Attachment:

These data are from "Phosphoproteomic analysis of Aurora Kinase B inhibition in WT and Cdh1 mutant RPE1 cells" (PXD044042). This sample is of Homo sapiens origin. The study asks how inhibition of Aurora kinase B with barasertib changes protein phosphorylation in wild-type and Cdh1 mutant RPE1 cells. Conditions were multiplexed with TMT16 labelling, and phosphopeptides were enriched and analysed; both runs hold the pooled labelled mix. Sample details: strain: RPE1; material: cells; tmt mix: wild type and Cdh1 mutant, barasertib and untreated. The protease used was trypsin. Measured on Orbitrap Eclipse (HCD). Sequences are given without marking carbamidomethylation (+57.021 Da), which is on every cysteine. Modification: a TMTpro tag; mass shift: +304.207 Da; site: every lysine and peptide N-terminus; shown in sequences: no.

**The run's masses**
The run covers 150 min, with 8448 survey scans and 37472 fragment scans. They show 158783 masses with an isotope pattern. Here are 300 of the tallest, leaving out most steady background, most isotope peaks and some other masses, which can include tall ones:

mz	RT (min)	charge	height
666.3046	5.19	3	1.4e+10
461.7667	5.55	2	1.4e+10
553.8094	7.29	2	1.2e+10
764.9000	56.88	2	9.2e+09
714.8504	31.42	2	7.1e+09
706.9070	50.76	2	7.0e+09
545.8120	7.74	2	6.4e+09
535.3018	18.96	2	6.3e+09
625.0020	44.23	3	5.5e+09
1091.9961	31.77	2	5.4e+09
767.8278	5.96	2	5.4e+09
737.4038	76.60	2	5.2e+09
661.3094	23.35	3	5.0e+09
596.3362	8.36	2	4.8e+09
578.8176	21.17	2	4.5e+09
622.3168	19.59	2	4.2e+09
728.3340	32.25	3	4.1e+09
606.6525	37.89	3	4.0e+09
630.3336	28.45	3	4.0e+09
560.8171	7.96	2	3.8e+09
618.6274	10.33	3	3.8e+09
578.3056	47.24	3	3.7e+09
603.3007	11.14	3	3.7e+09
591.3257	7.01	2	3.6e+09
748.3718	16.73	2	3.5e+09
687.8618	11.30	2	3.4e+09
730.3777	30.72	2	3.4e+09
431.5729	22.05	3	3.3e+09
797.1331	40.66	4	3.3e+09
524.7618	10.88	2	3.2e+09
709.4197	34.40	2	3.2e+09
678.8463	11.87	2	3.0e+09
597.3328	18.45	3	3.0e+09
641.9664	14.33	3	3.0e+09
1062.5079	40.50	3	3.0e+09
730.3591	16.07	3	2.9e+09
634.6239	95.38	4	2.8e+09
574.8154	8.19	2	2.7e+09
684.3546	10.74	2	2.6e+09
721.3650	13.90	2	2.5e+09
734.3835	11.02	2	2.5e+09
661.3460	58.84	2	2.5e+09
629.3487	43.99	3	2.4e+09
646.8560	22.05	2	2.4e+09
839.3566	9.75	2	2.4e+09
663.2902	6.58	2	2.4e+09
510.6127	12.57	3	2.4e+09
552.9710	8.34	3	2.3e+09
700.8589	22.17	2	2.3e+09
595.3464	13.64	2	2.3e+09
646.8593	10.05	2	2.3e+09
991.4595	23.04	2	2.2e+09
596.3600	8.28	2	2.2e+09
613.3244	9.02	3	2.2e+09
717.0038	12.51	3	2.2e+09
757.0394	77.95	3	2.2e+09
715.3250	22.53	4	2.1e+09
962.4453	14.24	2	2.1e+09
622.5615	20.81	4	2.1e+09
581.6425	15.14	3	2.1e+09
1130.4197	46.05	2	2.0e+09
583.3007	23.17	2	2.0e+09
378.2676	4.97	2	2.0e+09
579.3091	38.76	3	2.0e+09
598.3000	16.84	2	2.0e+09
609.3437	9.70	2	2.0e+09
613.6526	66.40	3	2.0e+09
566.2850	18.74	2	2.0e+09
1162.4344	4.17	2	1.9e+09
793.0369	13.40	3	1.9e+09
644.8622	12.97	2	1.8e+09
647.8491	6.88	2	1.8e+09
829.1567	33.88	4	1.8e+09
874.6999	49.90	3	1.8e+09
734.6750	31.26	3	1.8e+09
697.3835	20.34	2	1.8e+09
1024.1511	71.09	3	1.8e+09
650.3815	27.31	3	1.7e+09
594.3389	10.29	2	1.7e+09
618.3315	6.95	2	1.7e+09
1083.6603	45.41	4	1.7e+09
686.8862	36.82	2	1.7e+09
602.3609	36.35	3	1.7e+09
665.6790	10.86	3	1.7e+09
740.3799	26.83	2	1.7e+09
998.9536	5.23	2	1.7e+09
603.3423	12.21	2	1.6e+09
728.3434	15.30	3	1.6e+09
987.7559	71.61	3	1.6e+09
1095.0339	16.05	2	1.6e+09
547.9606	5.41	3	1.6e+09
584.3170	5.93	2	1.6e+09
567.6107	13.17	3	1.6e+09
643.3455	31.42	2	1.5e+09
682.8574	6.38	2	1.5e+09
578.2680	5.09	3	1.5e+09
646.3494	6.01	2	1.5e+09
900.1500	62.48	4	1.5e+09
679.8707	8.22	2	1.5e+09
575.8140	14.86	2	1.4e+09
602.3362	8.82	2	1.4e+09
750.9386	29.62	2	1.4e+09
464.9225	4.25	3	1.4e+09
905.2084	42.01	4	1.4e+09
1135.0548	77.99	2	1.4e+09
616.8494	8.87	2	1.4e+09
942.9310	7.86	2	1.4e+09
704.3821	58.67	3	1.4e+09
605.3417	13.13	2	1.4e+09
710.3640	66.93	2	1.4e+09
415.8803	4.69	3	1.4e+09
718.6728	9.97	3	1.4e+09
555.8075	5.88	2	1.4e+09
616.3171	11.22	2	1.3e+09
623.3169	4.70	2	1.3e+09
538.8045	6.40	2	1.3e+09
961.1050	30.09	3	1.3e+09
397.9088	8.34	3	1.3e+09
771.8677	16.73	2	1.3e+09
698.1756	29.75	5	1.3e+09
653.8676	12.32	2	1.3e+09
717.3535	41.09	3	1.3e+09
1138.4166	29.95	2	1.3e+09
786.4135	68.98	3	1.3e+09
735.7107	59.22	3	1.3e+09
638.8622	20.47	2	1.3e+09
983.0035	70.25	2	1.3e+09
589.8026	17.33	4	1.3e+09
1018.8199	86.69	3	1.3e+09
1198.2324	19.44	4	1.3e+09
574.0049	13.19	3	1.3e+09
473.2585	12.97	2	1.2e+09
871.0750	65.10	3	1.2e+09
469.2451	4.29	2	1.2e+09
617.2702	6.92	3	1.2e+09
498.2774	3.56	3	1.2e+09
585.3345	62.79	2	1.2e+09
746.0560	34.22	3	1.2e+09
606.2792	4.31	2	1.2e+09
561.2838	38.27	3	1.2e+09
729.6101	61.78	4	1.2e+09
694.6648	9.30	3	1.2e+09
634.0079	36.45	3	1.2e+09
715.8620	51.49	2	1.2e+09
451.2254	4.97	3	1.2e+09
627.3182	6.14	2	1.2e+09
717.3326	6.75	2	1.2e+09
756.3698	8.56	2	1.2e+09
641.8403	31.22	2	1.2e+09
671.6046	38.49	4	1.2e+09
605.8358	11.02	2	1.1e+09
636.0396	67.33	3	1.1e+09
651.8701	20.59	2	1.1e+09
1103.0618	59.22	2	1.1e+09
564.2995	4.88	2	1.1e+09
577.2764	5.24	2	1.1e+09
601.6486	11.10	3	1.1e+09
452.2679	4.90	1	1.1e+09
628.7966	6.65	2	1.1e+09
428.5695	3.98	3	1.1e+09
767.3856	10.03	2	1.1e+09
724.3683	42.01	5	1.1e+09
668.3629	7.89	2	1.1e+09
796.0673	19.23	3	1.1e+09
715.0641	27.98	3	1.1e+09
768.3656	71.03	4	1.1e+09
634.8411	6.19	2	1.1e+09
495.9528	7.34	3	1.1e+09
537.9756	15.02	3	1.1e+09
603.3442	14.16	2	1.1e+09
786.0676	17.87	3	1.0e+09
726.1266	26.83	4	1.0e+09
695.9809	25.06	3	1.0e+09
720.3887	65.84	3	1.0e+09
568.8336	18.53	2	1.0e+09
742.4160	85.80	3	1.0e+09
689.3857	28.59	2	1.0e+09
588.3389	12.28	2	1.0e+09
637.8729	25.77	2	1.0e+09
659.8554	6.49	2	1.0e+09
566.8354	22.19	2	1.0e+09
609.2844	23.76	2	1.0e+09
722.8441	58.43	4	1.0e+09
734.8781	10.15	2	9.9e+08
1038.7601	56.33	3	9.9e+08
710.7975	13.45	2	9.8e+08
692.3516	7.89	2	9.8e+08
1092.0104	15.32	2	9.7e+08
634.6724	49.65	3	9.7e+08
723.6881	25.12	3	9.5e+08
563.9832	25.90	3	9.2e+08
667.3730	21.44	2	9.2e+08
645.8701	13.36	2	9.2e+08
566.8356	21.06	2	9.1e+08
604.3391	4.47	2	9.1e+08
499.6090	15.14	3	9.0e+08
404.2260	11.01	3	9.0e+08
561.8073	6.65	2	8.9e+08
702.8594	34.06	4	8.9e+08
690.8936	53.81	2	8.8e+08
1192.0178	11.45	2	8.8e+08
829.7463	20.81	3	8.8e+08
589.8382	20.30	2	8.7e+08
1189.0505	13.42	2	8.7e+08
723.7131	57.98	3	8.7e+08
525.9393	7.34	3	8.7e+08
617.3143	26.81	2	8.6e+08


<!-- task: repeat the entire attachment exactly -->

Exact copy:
These data are from "Phosphoproteomic analysis of Aurora Kinase B inhibition in WT and Cdh1 mutant RPE1 cells" (PXD044042). This sample is of Homo sapiens origin. The study asks how inhibition of Aurora kinase B with barasertib changes protein phosphorylation in wild-type and Cdh1 mutant RPE1 cells. Conditions were multiplexed with TMT16 labelling, and phosphopeptides were enriched and analysed; both runs hold the pooled labelled mix. Sample details: strain: RPE1; material: cells; tmt mix: wild type and Cdh1 mutant, barasertib and untreated. The protease used was trypsin. Measured on Orbitrap Eclipse (HCD). Sequences are given without marking carbamidomethylation (+57.021 Da), which is on every cysteine. Modification: a TMTpro tag; mass shift: +304.207 Da; site: every lysine and peptide N-terminus; shown in sequences: no.

**The run's masses**
The run covers 150 min, with 8448 survey scans and 37472 fragment scans. They show 158783 masses with an isotope pattern. Here are 300 of the tallest, leaving out most steady background, most isotope peaks and some other masses, which can include tall ones:

mz	RT (min)	charge	height
666.3046	5.19	3	1.4e+10
461.7667	5.55	2	1.4e+10
553.8094	7.29	2	1.2e+10
764.9000	56.88	2	9.2e+09
714.8504	31.42	2	7.1e+09
706.9070	50.76	2	7.0e+09
545.8120	7.74	2	6.4e+09
535.3018	18.96	2	6.3e+09
625.0020	44.23	3	5.5e+09
1091.9961	31.77	2	5.4e+09
767.8278	5.96	2	5.4e+09
737.4038	76.60	2	5.2e+09
661.3094	23.35	3	5.0e+09
596.3362	8.36	2	4.8e+09
578.8176	21.17	2	4.5e+09
622.3168	19.59	2	4.2e+09
728.3340	32.25	3	4.1e+09
606.6525	37.89	3	4.0e+09
630.3336	28.45	3	4.0e+09
560.8171	7.96	2	3.8e+09
618.6274	10.33	3	3.8e+09
578.3056	47.24	3	3.7e+09
603.3007	11.14	3	3.7e+09
591.3257	7.01	2	3.6e+09
748.3718	16.73	2	3.5e+09
687.8618	11.30	2	3.4e+09
730.3777	30.72	2	3.4e+09
431.5729	22.05	3	3.3e+09
797.1331	40.66	4	3.3e+09
524.7618	10.88	2	3.2e+09
709.4197	34.40	2	3.2e+09
678.8463	11.87	2	3.0e+09
597.3328	18.45	3	3.0e+09
641.9664	14.33	3	3.0e+09
1062.5079	40.50	3	3.0e+09
730.3591	16.07	3	2.9e+09
634.6239	95.38	4	2.8e+09
574.8154	8.19	2	2.7e+09
684.3546	10.74	2	2.6e+09
721.3650	13.90	2	2.5e+09
734.3835	11.02	2	2.5e+09
661.3460	58.84	2	2.5e+09
629.3487	43.99	3	2.4e+09
646.8560	22.05	2	2.4e+09
839.3566	9.75	2	2.4e+09
663.2902	6.58	2	2.4e+09
510.6127	12.57	3	2.4e+09
552.9710	8.34	3	2.3e+09
700.8589	22.17	2	2.3e+09
595.3464	13.64	2	2.3e+09
646.8593	10.05	2	2.3e+09
991.4595	23.04	2	2.2e+09
596.3600	8.28	2	2.2e+09
613.3244	9.02	3	2.2e+09
717.0038	12.51	3	2.2e+09
757.0394	77.95	3	2.2e+09
715.3250	22.53	4	2.1e+09
962.4453	14.24	2	2.1e+09
622.5615	20.81	4	2.1e+09
581.6425	15.14	3	2.1e+09
1130.4197	46.05	2	2.0e+09
583.3007	23.17	2	2.0e+09
378.2676	4.97	2	2.0e+09
579.3091	38.76	3	2.0e+09
598.3000	16.84	2	2.0e+09
609.3437	9.70	2	2.0e+09
613.6526	66.40	3	2.0e+09
566.2850	18.74	2	2.0e+09
1162.4344	4.17	2	1.9e+09
793.0369	13.40	3	1.9e+09
644.8622	12.97	2	1.8e+09
647.8491	6.88	2	1.8e+09
829.1567	33.88	4	1.8e+09
874.6999	49.90	3	1.8e+09
734.6750	31.26	3	1.8e+09
697.3835	20.34	2	1.8e+09
1024.1511	71.09	3	1.8e+09
650.3815	27.31	3	1.7e+09
594.3389	10.29	2	1.7e+09
618.3315	6.95	2	1.7e+09
1083.6603	45.41	4	1.7e+09
686.8862	36.82	2	1.7e+09
602.3609	36.35	3	1.7e+09
665.6790	10.86	3	1.7e+09
740.3799	26.83	2	1.7e+09
998.9536	5.23	2	1.7e+09
603.3423	12.21	2	1.6e+09
728.3434	15.30	3	1.6e+09
987.7559	71.61	3	1.6e+09
1095.0339	16.05	2	1.6e+09
547.9606	5.41	3	1.6e+09
584.3170	5.93	2	1.6e+09
567.6107	13.17	3	1.6e+09
643.3455	31.42	2	1.5e+09
682.8574	6.38	2	1.5e+09
578.2680	5.09	3	1.5e+09
646.3494	6.01	2	1.5e+09
900.1500	62.48	4	1.5e+09
679.8707	8.22	2	1.5e+09
575.8140	14.86	2	1.4e+09
602.3362	8.82	2	1.4e+09
750.9386	29.62	2	1.4e+09
464.9225	4.25	3	1.4e+09
905.2084	42.01	4	1.4e+09
1135.0548	77.99	2	1.4e+09
616.8494	8.87	2	1.4e+09
942.9310	7.86	2	1.4e+09
704.3821	58.67	3	1.4e+09
605.3417	13.13	2	1.4e+09
710.3640	66.93	2	1.4e+09
415.8803	4.69	3	1.4e+09
718.6728	9.97	3	1.4e+09
555.8075	5.88	2	1.4e+09
616.3171	11.22	2	1.3e+09
623.3169	4.70	2	1.3e+09
538.8045	6.40	2	1.3e+09
961.1050	30.09	3	1.3e+09
397.9088	8.34	3	1.3e+09
771.8677	16.73	2	1.3e+09
698.1756	29.75	5	1.3e+09
653.8676	12.32	2	1.3e+09
717.3535	41.09	3	1.3e+09
1138.4166	29.95	2	1.3e+09
786.4135	68.98	3	1.3e+09
735.7107	59.22	3	1.3e+09
638.8622	20.47	2	1.3e+09
983.0035	70.25	2	1.3e+09
589.8026	17.33	4	1.3e+09
1018.8199	86.69	3	1.3e+09
1198.2324	19.44	4	1.3e+09
574.0049	13.19	3	1.3e+09
473.2585	12.97	2	1.2e+09
871.0750	65.10	3	1.2e+09
469.2451	4.29	2	1.2e+09
617.2702	6.92	3	1.2e+09
498.2774	3.56	3	1.2e+09
585.3345	62.79	2	1.2e+09
746.0560	34.22	3	1.2e+09
606.2792	4.31	2	1.2e+09
561.2838	38.27	3	1.2e+09
729.6101	61.78	4	1.2e+09
694.6648	9.30	3	1.2e+09
634.0079	36.45	3	1.2e+09
715.8620	51.49	2	1.2e+09
451.2254	4.97	3	1.2e+09
627.3182	6.14	2	1.2e+09
717.3326	6.75	2	1.2e+09
756.3698	8.56	2	1.2e+09
641.8403	31.22	2	1.2e+09
671.6046	38.49	4	1.2e+09
605.8358	11.02	2	1.1e+09
636.0396	67.33	3	1.1e+09
651.8701	20.59	2	1.1e+09
1103.0618	59.22	2	1.1e+09
564.2995	4.88	2	1.1e+09
577.2764	5.24	2	1.1e+09
601.6486	11.10	3	1.1e+09
452.2679	4.90	1	1.1e+09
628.7966	6.65	2	1.1e+09
428.5695	3.98	3	1.1e+09
767.3856	10.03	2	1.1e+09
724.3683	42.01	5	1.1e+09
668.3629	7.89	2	1.1e+09
796.0673	19.23	3	1.1e+09
715.0641	27.98	3	1.1e+09
768.3656	71.03	4	1.1e+09
634.8411	6.19	2	1.1e+09
495.9528	7.34	3	1.1e+09
537.9756	15.02	3	1.1e+09
603.3442	14.16	2	1.1e+09
786.0676	17.87	3	1.0e+09
726.1266	26.83	4	1.0e+09
695.9809	25.06	3	1.0e+09
720.3887	65.84	3	1.0e+09
568.8336	18.53	2	1.0e+09
742.4160	85.80	3	1.0e+09
689.3857	28.59	2	1.0e+09
588.3389	12.28	2	1.0e+09
637.8729	25.77	2	1.0e+09
659.8554	6.49	2	1.0e+09
566.8354	22.19	2	1.0e+09
609.2844	23.76	2	1.0e+09
722.8441	58.43	4	1.0e+09
734.8781	10.15	2	9.9e+08
1038.7601	56.33	3	9.9e+08
710.7975	13.45	2	9.8e+08
692.3516	7.89	2	9.8e+08
1092.0104	15.32	2	9.7e+08
634.6724	49.65	3	9.7e+08
723.6881	25.12	3	9.5e+08
563.9832	25.90	3	9.2e+08
667.3730	21.44	2	9.2e+08
645.8701	13.36	2	9.2e+08
566.8356	21.06	2	9.1e+08
604.3391	4.47	2	9.1e+08
499.6090	15.14	3	9.0e+08
404.2260	11.01	3	9.0e+08
561.8073	6.65	2	8.9e+08
702.8594	34.06	4	8.9e+08
690.8936	53.81	2	8.8e+08
1192.0178	11.45	2	8.8e+08
829.7463	20.81	3	8.8e+08
589.8382	20.30	2	8.7e+08
1189.0505	13.42	2	8.7e+08
723.7131	57.98	3	8.7e+08
525.9393	7.34	3	8.7e+08
617.3143	26.81	2	8.6e+08